Stephanie: Yes, I have had to do that just a couple of times, but I have had to do that. You know, I, I will share with my clients when I present to them an idea, a concept, a marketing plan for the year, that I am sharing with them, I’m sending the money, I’m proposing that you spend the money the way I would spend the money. So I, you know, I’ve put together a solid plan here. And when, when you know, the natural inclination is, especially if somebody hasn’t marketed before, if they’re new to the marketing space, the inclination is how can we bring that investment down, right? Like, can we just get her a little bit cheaper? And I always say that, look, I could do cheaper work, but it’s not going to deliver the results you want. And the catch 22 for me is, it’d be real easy to say, sure, let’s take this $5,000 a month budget and make it $2,500 a month. But in six months, you’re gonna tell me it didn’t work. And I don’t want to have that conversation with you. So if you’re not prepared to make the investment today that we need to make to deliver the results that you want, I would rather not take your money. You know? And honestly, most people respect that and end up finding a way to make the investment that they need to make. But there have been a couple of times, I’ve just said, you know, what? If you can’t do this, maybe we’re not the right agency because sometimes clients, you know, a couple of times, you know, clients have wanted to argue with me about it. “Well, let’s just start small and get bigger.” Again, the problem is with that, I’ve done all the research. I’ve done all the homework. I know what we need to do to deliver the results that you expect. And so if you’re not willing to take that leap with me, I, again, I don’t want to, I don’t want to take your money, I don’t want to steal your money, because that’s what you’re going to think at the end is that I stole your money.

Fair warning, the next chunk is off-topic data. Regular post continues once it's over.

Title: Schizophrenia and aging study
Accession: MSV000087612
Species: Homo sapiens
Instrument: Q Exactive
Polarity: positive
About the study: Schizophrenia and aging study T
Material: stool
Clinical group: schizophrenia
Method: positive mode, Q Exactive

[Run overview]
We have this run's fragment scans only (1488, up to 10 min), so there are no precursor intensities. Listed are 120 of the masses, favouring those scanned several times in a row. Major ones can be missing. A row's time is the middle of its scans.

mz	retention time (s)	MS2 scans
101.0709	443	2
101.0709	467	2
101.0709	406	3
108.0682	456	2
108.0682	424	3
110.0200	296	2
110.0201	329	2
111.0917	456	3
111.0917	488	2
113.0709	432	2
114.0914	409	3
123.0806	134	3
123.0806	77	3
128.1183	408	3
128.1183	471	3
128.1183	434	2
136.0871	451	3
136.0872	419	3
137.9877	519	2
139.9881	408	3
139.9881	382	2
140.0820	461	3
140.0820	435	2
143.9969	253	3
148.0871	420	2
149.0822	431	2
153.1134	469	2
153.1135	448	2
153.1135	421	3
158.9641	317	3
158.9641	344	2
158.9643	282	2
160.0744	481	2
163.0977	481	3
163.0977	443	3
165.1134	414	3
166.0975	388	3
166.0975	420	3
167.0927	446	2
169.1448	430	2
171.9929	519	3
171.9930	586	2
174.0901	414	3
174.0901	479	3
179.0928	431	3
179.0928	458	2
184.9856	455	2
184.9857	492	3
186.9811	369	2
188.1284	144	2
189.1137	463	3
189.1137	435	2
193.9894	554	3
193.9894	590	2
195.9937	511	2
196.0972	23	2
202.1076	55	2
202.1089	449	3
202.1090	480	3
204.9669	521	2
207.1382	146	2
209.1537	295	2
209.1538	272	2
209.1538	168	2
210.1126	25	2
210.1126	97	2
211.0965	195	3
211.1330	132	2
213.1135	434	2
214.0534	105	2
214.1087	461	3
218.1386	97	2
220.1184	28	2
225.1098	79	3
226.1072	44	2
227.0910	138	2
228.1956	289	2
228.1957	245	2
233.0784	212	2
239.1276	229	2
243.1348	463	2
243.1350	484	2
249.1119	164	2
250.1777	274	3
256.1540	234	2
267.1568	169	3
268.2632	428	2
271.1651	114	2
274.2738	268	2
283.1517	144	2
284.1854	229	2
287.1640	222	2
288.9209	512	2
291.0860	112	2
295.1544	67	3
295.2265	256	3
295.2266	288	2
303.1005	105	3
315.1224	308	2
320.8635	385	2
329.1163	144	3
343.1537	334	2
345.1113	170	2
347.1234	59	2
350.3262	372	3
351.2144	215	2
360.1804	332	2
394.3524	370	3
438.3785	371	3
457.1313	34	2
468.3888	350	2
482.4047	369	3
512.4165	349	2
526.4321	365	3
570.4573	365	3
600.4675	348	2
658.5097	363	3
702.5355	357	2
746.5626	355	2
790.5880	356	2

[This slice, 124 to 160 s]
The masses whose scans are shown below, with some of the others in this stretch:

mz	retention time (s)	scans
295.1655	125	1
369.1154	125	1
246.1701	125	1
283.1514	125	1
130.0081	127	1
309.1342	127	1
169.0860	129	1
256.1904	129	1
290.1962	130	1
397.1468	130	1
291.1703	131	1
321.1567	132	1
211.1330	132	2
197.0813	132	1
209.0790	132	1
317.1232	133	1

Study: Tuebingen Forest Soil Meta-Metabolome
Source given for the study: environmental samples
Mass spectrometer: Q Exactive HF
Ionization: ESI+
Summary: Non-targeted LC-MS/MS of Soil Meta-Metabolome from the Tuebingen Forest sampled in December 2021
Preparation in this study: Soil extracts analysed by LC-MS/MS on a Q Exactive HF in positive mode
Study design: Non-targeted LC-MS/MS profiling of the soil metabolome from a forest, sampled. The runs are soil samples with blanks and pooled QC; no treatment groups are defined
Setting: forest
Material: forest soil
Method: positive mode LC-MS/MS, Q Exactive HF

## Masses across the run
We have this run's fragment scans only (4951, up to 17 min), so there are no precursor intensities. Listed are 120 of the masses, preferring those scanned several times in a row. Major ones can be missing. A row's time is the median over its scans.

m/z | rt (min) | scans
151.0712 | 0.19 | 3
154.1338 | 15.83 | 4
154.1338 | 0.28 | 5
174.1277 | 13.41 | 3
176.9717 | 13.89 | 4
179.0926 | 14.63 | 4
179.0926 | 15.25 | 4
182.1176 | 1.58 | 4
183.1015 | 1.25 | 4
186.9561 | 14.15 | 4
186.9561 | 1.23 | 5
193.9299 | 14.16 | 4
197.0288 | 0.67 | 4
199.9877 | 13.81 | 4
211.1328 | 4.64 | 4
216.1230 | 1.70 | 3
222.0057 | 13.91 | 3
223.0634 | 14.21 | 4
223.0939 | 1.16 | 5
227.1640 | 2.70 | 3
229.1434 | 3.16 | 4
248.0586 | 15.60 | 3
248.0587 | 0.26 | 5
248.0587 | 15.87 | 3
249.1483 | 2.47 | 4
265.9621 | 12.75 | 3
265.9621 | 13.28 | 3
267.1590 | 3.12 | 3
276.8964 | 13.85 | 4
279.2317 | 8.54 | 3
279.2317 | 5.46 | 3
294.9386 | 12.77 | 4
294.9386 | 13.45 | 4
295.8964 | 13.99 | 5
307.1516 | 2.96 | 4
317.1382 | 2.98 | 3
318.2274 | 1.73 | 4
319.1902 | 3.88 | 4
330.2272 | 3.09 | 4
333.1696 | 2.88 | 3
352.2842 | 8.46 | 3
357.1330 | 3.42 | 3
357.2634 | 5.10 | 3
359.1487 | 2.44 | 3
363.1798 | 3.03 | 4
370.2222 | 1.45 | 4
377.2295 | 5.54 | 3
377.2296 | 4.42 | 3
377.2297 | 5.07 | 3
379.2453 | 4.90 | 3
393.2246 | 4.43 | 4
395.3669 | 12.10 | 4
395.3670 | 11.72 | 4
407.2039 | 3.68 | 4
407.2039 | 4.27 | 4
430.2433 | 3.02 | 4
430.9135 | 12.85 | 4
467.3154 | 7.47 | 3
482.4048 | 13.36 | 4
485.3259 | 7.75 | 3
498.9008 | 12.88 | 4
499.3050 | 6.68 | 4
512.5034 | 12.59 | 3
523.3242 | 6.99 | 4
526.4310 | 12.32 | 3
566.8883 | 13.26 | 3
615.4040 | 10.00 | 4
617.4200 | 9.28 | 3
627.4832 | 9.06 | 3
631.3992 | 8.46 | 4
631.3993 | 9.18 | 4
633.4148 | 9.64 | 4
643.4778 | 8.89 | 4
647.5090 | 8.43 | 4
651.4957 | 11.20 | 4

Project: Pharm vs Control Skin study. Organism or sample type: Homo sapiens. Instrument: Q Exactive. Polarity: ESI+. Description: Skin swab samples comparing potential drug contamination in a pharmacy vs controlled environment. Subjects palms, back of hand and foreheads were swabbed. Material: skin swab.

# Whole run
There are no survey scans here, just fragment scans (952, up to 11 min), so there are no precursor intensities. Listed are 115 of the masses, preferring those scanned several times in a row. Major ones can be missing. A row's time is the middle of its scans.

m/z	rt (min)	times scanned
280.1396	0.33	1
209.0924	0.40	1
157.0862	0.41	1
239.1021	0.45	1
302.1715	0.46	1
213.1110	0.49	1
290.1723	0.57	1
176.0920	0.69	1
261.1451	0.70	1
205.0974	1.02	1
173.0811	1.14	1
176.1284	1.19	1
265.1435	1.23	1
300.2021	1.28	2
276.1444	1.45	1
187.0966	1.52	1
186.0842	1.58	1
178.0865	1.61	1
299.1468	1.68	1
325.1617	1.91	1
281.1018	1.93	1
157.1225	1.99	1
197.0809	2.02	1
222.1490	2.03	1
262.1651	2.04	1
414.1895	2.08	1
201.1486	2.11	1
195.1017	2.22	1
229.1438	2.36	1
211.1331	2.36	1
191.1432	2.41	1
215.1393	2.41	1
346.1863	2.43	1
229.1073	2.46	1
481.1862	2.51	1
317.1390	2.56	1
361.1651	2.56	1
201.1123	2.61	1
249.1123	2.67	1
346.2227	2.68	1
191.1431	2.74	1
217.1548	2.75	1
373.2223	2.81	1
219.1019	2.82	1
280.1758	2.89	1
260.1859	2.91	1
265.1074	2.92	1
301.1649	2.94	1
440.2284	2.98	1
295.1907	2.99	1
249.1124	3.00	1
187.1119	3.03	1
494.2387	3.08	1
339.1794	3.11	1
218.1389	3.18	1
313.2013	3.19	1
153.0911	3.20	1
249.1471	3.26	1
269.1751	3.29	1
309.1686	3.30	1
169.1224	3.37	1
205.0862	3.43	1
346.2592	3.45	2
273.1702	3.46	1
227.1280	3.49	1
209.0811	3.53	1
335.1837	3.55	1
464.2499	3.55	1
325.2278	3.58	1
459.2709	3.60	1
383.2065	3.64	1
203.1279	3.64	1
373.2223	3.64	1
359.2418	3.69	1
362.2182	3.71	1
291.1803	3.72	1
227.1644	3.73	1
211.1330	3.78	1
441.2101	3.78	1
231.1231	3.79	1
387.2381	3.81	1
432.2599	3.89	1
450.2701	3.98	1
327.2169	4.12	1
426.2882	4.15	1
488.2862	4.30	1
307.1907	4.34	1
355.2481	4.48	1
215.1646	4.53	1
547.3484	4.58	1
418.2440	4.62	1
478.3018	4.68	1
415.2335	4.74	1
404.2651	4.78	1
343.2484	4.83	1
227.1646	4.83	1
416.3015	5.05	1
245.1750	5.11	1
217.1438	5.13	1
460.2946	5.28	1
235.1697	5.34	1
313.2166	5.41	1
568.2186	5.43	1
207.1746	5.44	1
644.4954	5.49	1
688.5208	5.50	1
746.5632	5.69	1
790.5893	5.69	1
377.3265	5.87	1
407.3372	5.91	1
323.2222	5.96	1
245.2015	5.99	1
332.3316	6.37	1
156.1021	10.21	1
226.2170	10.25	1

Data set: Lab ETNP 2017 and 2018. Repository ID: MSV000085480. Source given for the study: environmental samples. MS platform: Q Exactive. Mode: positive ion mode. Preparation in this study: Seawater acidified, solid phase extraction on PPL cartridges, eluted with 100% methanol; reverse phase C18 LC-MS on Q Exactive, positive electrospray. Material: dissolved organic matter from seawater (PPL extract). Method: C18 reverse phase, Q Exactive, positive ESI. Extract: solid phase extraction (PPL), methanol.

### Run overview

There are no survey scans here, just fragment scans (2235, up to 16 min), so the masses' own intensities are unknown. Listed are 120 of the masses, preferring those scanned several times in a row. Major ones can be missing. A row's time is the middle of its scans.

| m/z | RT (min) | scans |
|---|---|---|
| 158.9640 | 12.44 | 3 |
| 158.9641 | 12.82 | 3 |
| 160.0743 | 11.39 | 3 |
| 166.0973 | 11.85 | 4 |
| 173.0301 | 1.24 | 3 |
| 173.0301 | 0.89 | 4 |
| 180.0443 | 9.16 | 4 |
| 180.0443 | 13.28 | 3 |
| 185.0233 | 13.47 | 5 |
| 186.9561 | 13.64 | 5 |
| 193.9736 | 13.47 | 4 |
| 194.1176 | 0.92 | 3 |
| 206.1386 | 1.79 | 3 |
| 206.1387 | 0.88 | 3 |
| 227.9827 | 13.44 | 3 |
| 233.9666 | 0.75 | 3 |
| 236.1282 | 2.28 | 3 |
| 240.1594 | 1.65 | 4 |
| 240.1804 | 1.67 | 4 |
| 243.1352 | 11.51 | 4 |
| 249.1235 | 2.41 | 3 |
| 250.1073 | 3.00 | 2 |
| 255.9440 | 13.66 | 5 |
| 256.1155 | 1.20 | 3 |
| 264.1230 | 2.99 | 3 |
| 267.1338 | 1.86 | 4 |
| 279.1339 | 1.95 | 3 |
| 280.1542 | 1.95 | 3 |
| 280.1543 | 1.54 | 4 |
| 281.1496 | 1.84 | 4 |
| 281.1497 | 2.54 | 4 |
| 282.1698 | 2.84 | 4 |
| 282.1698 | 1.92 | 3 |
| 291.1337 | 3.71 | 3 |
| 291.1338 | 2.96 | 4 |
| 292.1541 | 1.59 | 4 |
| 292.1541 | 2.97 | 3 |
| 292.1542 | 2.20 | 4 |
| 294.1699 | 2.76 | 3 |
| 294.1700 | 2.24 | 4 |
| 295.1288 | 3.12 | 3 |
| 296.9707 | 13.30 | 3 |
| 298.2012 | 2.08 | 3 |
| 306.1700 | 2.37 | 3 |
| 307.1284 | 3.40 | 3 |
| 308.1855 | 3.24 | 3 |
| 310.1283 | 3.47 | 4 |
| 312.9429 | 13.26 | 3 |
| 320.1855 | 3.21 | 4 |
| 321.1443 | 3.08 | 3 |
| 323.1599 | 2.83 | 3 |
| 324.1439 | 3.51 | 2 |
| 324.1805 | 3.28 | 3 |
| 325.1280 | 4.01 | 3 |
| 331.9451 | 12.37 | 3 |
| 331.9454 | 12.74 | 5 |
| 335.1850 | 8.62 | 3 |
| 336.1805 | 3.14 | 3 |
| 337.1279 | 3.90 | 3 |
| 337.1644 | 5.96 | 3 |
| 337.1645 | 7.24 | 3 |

Avoiding Your Client’s Competitors, as They Are Now Your Competitors
George: Well, and your, and your reputation then, because they’re going to go to coffee row in your hometown and tell them that they spent a bunch of money with you and it didn’t deliver. Did, have you ever had this happen, Stephanie and I, I am starting to get the feeling that your clients love you, and they see you as a competitive advantage. Have you ever had a customer say to you, please don’t work with my competitor? Like, what you’re doing with me is so important. Will you promise me that you won’t work with Joe down the street?